“Hell and my sins obstruct my path,

But hell and sin are conquer’d foes;

My Jesus nailed them to his cross,

And sang the triumph as he rose.”

Still look thou to that man who once on Calvary died!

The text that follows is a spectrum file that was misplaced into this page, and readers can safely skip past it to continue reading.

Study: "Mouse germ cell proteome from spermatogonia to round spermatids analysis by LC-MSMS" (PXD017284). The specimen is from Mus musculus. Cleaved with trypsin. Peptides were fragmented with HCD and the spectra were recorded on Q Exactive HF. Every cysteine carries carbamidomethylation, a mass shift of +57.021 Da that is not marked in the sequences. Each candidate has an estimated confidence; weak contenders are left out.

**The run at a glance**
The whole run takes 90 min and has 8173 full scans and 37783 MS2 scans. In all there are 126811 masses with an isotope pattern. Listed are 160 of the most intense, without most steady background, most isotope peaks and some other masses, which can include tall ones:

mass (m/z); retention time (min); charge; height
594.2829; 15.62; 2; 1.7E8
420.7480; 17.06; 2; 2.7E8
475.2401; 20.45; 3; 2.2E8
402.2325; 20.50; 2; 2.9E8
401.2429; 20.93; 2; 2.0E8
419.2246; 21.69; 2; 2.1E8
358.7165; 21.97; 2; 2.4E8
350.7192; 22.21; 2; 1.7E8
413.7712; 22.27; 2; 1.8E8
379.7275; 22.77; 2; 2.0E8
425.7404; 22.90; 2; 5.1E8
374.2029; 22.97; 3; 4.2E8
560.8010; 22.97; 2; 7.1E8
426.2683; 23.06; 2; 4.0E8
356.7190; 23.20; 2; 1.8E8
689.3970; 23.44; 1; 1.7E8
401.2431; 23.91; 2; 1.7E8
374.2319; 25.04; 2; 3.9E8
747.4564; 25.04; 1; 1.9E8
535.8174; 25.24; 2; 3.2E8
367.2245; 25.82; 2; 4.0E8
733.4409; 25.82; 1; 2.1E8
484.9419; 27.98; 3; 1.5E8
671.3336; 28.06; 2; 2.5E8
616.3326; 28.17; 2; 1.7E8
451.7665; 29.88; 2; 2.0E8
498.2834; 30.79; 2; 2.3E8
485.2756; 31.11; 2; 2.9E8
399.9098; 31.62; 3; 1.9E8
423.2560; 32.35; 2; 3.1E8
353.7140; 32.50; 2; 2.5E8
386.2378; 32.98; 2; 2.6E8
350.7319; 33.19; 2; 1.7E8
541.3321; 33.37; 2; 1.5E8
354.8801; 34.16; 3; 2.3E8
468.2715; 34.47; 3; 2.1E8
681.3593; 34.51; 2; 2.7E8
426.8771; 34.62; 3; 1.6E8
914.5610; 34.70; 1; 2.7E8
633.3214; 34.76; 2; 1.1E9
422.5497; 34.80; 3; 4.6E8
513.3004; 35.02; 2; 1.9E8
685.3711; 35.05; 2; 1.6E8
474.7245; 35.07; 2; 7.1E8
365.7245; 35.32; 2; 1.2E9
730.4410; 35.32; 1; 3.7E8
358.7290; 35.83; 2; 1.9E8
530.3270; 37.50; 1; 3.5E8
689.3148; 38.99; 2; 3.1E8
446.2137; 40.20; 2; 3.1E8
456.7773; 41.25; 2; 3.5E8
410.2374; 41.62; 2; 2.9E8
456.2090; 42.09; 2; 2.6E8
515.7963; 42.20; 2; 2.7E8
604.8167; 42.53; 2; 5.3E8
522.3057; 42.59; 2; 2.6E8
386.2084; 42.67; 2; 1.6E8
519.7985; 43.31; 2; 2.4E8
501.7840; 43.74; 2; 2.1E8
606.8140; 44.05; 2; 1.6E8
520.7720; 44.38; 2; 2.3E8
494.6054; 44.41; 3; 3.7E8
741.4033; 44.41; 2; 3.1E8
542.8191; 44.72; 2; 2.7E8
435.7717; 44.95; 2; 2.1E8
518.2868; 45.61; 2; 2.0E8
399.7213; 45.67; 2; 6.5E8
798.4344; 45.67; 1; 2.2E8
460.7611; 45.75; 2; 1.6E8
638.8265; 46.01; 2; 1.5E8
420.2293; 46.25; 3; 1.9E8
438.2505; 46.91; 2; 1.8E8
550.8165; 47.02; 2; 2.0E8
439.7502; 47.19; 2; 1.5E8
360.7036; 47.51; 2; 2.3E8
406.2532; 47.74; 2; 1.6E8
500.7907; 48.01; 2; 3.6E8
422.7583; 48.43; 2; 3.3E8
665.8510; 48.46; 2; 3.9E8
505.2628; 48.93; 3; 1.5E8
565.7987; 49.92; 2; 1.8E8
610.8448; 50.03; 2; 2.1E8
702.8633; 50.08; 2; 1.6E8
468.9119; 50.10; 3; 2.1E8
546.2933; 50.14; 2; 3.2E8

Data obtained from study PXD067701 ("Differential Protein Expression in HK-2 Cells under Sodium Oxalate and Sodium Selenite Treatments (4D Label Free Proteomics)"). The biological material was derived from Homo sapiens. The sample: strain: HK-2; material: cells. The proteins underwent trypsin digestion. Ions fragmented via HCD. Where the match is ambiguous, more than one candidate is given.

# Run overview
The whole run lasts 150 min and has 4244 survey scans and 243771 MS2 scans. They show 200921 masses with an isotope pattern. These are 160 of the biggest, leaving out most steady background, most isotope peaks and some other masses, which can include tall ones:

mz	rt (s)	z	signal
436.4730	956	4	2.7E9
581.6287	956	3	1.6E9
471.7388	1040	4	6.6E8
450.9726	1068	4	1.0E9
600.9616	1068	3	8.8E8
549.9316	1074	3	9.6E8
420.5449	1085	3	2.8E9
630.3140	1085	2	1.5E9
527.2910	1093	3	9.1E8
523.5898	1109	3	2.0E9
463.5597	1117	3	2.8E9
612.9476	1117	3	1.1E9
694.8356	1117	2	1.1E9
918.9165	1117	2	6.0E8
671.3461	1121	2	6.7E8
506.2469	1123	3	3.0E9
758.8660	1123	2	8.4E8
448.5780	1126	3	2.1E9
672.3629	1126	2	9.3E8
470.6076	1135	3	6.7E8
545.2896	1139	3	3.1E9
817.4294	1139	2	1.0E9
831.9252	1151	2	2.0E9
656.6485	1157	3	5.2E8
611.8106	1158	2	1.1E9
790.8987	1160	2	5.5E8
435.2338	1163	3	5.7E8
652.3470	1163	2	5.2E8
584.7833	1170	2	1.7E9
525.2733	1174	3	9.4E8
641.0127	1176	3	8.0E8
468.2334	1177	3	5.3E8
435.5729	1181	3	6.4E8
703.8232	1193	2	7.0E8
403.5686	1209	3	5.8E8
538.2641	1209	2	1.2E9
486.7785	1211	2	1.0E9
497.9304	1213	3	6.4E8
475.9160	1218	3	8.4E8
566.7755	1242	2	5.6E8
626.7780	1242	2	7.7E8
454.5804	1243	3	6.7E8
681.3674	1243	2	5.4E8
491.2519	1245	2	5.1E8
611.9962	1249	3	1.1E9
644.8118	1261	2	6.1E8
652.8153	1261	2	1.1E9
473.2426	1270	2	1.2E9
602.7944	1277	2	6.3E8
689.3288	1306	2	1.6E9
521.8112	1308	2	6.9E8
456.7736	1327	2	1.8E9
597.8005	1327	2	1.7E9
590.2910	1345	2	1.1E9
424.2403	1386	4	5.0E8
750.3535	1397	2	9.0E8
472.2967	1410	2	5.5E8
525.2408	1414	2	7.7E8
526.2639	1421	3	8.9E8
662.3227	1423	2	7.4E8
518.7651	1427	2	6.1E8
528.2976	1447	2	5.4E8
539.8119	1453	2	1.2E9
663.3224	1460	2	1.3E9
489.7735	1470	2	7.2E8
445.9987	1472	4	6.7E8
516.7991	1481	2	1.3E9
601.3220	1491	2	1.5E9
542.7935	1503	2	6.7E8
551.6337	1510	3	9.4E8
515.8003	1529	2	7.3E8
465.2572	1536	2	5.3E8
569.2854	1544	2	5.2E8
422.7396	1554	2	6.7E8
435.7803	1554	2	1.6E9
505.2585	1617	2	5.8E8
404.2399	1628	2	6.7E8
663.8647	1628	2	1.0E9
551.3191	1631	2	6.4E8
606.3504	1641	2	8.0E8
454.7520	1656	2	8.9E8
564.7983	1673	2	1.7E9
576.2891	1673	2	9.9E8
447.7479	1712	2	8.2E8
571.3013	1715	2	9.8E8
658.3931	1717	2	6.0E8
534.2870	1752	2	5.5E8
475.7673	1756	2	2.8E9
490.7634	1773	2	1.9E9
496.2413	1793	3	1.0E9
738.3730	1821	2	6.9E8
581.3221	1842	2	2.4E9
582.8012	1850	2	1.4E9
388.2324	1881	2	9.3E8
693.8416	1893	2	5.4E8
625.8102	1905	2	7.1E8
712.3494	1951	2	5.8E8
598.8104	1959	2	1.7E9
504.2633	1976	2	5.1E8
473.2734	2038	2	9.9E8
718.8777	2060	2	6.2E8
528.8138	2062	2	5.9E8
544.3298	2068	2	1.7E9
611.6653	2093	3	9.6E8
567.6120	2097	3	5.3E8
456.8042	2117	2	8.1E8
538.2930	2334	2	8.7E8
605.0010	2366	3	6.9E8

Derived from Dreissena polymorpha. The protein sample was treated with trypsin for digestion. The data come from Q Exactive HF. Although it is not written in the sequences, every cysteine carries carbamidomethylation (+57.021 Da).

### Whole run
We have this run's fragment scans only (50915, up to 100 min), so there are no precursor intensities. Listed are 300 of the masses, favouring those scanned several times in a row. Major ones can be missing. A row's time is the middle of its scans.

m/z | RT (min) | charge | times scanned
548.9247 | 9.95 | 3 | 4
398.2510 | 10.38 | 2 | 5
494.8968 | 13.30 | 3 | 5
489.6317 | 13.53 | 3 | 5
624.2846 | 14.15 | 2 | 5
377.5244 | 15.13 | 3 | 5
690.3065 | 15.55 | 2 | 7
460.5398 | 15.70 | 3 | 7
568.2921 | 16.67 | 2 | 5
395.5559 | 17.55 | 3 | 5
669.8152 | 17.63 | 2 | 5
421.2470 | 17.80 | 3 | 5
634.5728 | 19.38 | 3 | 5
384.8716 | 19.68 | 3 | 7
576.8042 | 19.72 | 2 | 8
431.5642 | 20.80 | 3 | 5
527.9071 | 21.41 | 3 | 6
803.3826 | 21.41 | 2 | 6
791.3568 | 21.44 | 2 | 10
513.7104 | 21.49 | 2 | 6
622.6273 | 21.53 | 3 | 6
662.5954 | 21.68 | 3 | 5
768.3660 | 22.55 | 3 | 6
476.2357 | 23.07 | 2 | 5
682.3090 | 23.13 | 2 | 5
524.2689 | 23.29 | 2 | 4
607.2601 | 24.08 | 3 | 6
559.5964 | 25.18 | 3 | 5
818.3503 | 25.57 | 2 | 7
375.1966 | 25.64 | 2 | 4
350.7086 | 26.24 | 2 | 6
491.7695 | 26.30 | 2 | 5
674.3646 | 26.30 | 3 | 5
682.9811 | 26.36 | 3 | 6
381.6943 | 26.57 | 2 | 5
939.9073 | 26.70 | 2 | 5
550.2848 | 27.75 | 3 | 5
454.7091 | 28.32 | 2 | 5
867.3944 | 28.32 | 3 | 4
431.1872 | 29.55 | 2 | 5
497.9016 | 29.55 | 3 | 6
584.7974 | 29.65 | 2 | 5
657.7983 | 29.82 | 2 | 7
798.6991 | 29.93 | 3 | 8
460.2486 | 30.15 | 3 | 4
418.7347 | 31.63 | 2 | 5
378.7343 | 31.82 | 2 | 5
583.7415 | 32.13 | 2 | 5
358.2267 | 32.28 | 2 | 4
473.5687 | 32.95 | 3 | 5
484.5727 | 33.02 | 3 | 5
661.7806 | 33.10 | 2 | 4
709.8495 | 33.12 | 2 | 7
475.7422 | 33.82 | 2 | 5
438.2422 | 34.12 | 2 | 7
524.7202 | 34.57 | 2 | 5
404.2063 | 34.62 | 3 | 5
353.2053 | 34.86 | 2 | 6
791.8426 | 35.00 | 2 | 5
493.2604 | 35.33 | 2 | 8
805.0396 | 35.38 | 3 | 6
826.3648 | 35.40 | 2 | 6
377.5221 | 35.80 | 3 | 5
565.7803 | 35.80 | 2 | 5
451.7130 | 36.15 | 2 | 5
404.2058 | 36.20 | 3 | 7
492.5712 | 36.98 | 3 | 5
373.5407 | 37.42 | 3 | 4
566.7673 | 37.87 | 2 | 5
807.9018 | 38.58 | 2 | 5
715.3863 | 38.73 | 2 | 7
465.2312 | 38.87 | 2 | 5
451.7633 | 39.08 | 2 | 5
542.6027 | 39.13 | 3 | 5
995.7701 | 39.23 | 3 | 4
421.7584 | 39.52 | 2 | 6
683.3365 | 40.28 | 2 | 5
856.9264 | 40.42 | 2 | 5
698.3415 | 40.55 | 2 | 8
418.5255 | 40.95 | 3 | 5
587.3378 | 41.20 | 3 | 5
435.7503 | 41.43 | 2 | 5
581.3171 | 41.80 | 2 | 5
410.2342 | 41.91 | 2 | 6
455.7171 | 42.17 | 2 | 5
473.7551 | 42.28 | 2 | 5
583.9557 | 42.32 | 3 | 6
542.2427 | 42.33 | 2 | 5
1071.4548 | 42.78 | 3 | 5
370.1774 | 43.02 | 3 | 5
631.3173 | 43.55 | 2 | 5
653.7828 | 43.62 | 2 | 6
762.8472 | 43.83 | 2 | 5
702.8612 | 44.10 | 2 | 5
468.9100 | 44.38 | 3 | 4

III. GOD HAD A DESIGN IN IT. And here, also, we wish you to regard with attention what God’s design is, in leading the Christian into exceeding great trials in the early part of his life. This is explained to us by the Apostle Paul. A reference Bible is the best commentator in the world; and the most heavenly exposition is the searching out of kindred, texts, and comparing their meaning. “They were all baptized,” says the Apostle, “unto Moses, in the cloud and in the sea.” God’s design in bringing his people into trouble, and raising all their sins at their heels, is to give them a thorough baptism into his service, consecrating them for ever to himself. I mean by baptism this morning, not the rite, but what baptism represents. Baptism signifies dedication to God—initiation into God’s service. It is not when we are first converted that we so fully dedicate ourselves to God, as afterwards, when some great Red sea rolls before us. I should be delighted to see some of you get into trouble. Am I unkind to utter such a wish? Well I repeat it, I should; for I shall never get you into the church unless you do; you will never come forward and make a thorough dedication of yourselves to God, till you have had a sharp trial. Rest assured of this, that sharp trials were no slight cause of the heroic devotion of the martyrs, confessors, and missionaries, who so thoroughly consecrated themselves to their Master’s service. The great purpose of all our affliction is the promotion of an entire dedication to Christ in all our hearts. It is only in the font of sorrow that we are baptized with Christ’s baptism. No holy chrism hath efficacy to baptize; it is the Spirit, who alone can dedicate us in the waters of the sea of tribulation. You are brought into these straits, young believer, that you may at such a time receive the baptism for God. Do not, I beseech you, let the time pass by; for there are some who neglect it, who, afterwards, never perfectly know what it is to be “baptized unto Jesus, in the cloud and in the sea.” They say, “they will wait a little while,” but the consequence is, they wait a very long while. They say they will do to-morrow what they ought to do to-day. Beware how you let slip the opportunity which God presents you, that you may devote yourself publicly to him. The very first time after conversion, when we come into straits and difficulties, is intended that we should then be dedicated to Jesus, and come out openly as the children of the living God.